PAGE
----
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Oxygen - Windows to the Universe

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Shown here are four representations chemists use for molecular oxygen. In colored molecular models, oxygen is traditionally shown in red.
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Windows to the Universe original artwork by Randy Russell.

Oxygen

Oxygen is a chemical element with an atomic number of 8 (it has eight protons in its nucleus). Oxygen forms a chemical compound (O2) of two atoms which is a colorless gas at normal temperatures and pressures.

Oxygen is very reactive, so oxygen atoms are incorporated into many common chemical compounds, such as water (H2O), carbon dioxide (CO2), carbon monoxide (CO), sulfur oxides (SO2 and SO3), and nitrogen oxides (NO and NO2).

About 20% of Earth's atmosphere is oxygen. This hasn't always been the case, though. Early in our planet's history, the atmosphere had almost no oxygen. Microbes that produce their food via photosynthesis generate oxygen as a byproduct. Oxygen from photosynthetic microbes eventually built up in the atmosphere, drastically changing our planet's environment and the history of life in the process.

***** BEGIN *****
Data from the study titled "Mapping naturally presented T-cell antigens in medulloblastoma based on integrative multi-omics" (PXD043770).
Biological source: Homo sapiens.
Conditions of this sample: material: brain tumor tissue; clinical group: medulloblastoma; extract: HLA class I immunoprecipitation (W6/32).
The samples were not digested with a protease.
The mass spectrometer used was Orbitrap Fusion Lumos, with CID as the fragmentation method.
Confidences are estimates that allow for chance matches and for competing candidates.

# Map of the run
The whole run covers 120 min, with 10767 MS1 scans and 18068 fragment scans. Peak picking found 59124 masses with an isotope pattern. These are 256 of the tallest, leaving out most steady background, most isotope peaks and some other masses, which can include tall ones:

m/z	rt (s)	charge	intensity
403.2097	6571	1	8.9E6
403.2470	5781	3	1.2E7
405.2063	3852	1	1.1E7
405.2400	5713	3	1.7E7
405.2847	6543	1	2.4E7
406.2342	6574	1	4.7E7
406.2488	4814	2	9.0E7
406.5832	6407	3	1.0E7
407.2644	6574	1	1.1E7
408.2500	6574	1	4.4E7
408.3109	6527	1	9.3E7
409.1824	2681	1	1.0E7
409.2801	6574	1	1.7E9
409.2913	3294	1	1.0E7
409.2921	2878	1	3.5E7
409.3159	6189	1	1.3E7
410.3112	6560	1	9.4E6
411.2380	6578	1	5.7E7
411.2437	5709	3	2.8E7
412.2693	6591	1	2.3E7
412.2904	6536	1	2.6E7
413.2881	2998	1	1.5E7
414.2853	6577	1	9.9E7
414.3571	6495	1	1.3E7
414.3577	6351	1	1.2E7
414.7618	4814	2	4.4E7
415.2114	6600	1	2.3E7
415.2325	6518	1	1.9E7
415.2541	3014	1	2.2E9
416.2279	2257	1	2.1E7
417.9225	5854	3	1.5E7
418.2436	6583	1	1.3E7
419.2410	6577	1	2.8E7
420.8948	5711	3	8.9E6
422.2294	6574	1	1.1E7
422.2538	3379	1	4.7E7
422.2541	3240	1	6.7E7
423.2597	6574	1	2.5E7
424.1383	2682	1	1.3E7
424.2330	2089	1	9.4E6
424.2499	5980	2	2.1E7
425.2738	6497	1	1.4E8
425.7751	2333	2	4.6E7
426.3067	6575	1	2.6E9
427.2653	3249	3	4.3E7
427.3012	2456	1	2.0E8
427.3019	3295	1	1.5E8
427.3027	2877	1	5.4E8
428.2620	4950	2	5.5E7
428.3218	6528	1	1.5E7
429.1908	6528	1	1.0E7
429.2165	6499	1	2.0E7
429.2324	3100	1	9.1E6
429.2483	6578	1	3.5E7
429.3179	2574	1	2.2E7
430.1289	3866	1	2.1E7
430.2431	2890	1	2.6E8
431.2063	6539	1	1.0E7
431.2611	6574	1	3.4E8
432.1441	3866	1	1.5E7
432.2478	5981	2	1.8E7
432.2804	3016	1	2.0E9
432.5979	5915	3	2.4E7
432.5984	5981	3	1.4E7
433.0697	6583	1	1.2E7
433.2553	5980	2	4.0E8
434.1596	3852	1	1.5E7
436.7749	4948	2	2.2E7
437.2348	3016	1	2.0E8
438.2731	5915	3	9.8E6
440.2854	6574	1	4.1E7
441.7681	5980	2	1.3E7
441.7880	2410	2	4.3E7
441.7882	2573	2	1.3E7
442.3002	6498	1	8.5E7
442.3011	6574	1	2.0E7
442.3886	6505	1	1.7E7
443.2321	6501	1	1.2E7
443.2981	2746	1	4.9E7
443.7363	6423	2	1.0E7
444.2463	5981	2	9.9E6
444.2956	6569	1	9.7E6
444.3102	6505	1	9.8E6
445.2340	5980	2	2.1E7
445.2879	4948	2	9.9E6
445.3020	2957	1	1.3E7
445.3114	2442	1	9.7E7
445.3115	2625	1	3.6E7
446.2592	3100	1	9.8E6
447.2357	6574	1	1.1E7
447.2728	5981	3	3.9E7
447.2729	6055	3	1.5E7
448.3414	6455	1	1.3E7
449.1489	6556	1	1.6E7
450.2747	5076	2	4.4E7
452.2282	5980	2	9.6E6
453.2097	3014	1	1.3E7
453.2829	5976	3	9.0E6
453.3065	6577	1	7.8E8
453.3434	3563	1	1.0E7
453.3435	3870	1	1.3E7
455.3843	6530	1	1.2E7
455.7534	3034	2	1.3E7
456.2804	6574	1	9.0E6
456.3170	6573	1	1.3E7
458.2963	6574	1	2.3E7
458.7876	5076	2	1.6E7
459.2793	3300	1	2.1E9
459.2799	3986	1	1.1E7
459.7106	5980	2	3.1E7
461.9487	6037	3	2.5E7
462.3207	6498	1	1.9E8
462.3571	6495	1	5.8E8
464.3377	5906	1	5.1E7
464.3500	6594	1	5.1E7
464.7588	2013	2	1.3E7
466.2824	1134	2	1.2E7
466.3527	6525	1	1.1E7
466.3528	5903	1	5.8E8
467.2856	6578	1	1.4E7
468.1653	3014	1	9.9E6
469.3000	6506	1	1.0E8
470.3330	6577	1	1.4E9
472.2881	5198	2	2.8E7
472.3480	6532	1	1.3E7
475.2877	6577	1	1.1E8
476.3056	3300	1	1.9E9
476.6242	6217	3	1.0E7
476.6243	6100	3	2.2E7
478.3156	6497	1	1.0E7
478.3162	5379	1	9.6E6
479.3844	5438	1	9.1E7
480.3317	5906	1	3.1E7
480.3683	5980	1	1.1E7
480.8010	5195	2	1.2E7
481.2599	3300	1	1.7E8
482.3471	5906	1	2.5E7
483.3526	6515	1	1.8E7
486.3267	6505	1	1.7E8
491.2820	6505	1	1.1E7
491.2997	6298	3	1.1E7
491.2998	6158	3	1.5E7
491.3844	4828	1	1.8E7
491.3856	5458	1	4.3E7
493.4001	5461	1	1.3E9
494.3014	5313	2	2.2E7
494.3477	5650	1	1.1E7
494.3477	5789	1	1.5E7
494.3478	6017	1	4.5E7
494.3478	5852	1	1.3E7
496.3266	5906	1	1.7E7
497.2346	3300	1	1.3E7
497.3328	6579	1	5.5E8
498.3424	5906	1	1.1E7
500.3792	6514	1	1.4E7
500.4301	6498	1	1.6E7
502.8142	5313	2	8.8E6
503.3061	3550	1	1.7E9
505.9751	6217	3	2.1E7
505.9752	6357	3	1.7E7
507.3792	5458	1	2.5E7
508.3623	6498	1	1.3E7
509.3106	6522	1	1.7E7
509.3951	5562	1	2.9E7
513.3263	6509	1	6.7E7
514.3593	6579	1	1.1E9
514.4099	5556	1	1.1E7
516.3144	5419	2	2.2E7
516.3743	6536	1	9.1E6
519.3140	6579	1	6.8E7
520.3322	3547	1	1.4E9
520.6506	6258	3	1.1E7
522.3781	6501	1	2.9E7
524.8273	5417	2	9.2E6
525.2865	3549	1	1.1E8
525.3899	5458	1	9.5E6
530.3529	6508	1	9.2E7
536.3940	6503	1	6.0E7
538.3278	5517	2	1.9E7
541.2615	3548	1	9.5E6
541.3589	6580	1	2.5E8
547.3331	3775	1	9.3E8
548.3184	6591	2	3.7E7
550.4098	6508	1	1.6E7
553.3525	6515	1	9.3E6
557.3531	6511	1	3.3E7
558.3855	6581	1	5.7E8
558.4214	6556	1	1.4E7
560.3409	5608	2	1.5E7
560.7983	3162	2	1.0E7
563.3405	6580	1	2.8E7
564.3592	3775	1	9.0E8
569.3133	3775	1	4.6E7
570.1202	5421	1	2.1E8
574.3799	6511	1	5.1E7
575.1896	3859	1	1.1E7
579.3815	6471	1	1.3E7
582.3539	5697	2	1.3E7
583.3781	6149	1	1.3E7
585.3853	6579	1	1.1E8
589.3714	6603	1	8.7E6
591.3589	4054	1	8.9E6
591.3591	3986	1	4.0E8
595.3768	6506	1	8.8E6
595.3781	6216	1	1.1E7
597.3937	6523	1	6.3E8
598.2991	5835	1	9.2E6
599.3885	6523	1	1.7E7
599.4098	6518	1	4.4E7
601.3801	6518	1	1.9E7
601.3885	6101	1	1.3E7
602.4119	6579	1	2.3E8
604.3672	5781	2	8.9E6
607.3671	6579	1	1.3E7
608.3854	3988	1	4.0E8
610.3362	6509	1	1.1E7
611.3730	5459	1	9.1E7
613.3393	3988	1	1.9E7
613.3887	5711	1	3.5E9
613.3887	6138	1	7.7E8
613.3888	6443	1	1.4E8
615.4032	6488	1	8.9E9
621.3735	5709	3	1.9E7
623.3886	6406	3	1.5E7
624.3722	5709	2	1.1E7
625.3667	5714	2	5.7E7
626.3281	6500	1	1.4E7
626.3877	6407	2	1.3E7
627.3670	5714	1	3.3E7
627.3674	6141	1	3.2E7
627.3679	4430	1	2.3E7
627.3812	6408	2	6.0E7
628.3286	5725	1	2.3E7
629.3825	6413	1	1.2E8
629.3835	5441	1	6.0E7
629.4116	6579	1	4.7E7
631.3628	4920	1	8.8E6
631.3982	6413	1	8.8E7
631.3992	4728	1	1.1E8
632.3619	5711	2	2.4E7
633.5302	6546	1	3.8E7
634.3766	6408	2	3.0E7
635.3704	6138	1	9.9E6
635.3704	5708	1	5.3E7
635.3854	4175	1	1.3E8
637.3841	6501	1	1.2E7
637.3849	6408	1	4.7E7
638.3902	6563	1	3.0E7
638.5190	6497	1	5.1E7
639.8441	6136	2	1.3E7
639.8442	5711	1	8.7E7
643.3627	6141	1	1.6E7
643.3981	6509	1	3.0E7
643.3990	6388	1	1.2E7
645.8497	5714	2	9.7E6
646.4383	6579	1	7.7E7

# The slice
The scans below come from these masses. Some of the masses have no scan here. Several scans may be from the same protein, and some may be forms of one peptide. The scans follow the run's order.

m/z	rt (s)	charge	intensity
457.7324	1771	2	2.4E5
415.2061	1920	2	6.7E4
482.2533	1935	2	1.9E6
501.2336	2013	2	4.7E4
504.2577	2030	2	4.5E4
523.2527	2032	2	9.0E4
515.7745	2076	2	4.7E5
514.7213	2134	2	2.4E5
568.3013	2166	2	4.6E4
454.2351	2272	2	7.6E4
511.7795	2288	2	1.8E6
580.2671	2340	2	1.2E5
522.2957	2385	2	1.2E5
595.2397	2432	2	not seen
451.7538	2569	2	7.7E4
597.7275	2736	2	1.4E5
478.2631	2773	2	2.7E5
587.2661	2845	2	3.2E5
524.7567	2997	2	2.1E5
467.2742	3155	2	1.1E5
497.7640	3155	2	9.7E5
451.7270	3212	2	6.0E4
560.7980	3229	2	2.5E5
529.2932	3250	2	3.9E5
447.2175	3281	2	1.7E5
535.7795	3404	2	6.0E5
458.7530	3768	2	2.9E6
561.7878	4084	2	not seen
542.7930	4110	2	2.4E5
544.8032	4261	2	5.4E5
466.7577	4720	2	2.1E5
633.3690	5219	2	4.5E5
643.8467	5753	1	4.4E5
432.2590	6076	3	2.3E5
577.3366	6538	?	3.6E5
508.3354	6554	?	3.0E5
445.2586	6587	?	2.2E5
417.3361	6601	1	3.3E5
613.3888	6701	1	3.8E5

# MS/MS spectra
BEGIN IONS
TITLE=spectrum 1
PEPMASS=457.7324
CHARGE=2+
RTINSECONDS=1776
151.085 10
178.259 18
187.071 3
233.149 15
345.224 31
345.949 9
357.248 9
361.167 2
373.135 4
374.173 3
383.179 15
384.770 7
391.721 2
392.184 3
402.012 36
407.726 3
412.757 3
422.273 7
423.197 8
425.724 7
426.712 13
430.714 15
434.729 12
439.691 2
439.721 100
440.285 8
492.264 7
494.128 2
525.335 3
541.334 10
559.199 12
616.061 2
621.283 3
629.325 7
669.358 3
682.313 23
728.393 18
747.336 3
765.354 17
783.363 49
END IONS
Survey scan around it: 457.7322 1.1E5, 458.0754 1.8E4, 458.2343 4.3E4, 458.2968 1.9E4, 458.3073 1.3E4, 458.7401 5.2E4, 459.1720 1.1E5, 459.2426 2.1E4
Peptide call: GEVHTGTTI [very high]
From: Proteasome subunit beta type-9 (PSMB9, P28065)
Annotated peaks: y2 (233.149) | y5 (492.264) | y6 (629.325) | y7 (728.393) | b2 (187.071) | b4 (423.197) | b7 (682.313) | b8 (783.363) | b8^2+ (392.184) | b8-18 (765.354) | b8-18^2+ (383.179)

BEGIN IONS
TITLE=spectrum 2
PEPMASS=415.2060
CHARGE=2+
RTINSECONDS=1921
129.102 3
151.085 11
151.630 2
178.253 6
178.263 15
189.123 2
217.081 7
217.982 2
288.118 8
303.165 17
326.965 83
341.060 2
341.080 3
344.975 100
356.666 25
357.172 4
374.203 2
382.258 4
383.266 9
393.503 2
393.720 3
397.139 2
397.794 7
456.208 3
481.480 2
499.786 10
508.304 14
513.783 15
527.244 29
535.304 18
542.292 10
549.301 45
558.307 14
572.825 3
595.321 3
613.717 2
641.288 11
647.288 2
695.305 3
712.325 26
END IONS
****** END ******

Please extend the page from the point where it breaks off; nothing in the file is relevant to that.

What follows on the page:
Oxygen plays a critical role in respiration, the energy-producing chemistry that drives the metabolisms of most living things. We humans, along with many other creatures, need oxygen in the air we breath to stay alive. Oxygen is generated during photosynthesis by plants and many types of microbes.

Oxygen can also form a molecule of three atoms, which is known as ozone (O3). Ozone in Earth's stratosphere plays a helpful role by blocking most of the harmful UV radiation from the Sun, while ozone in the troposphere is a hazardous pollutant.

Last modified February 8, 2006 by Randy Russell.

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Windows to the Universe, a project of the National Earth Science Teachers Association, is sponsored in part by the National Science Foundation and NASA, our Founding Partners (the American Geophysical Union and American Geosciences Institute) as well as through Institutional, Contributing, and Affiliate Partners, individual memberships and generous donors. Thank you for your support! NASA AGU AGI NSF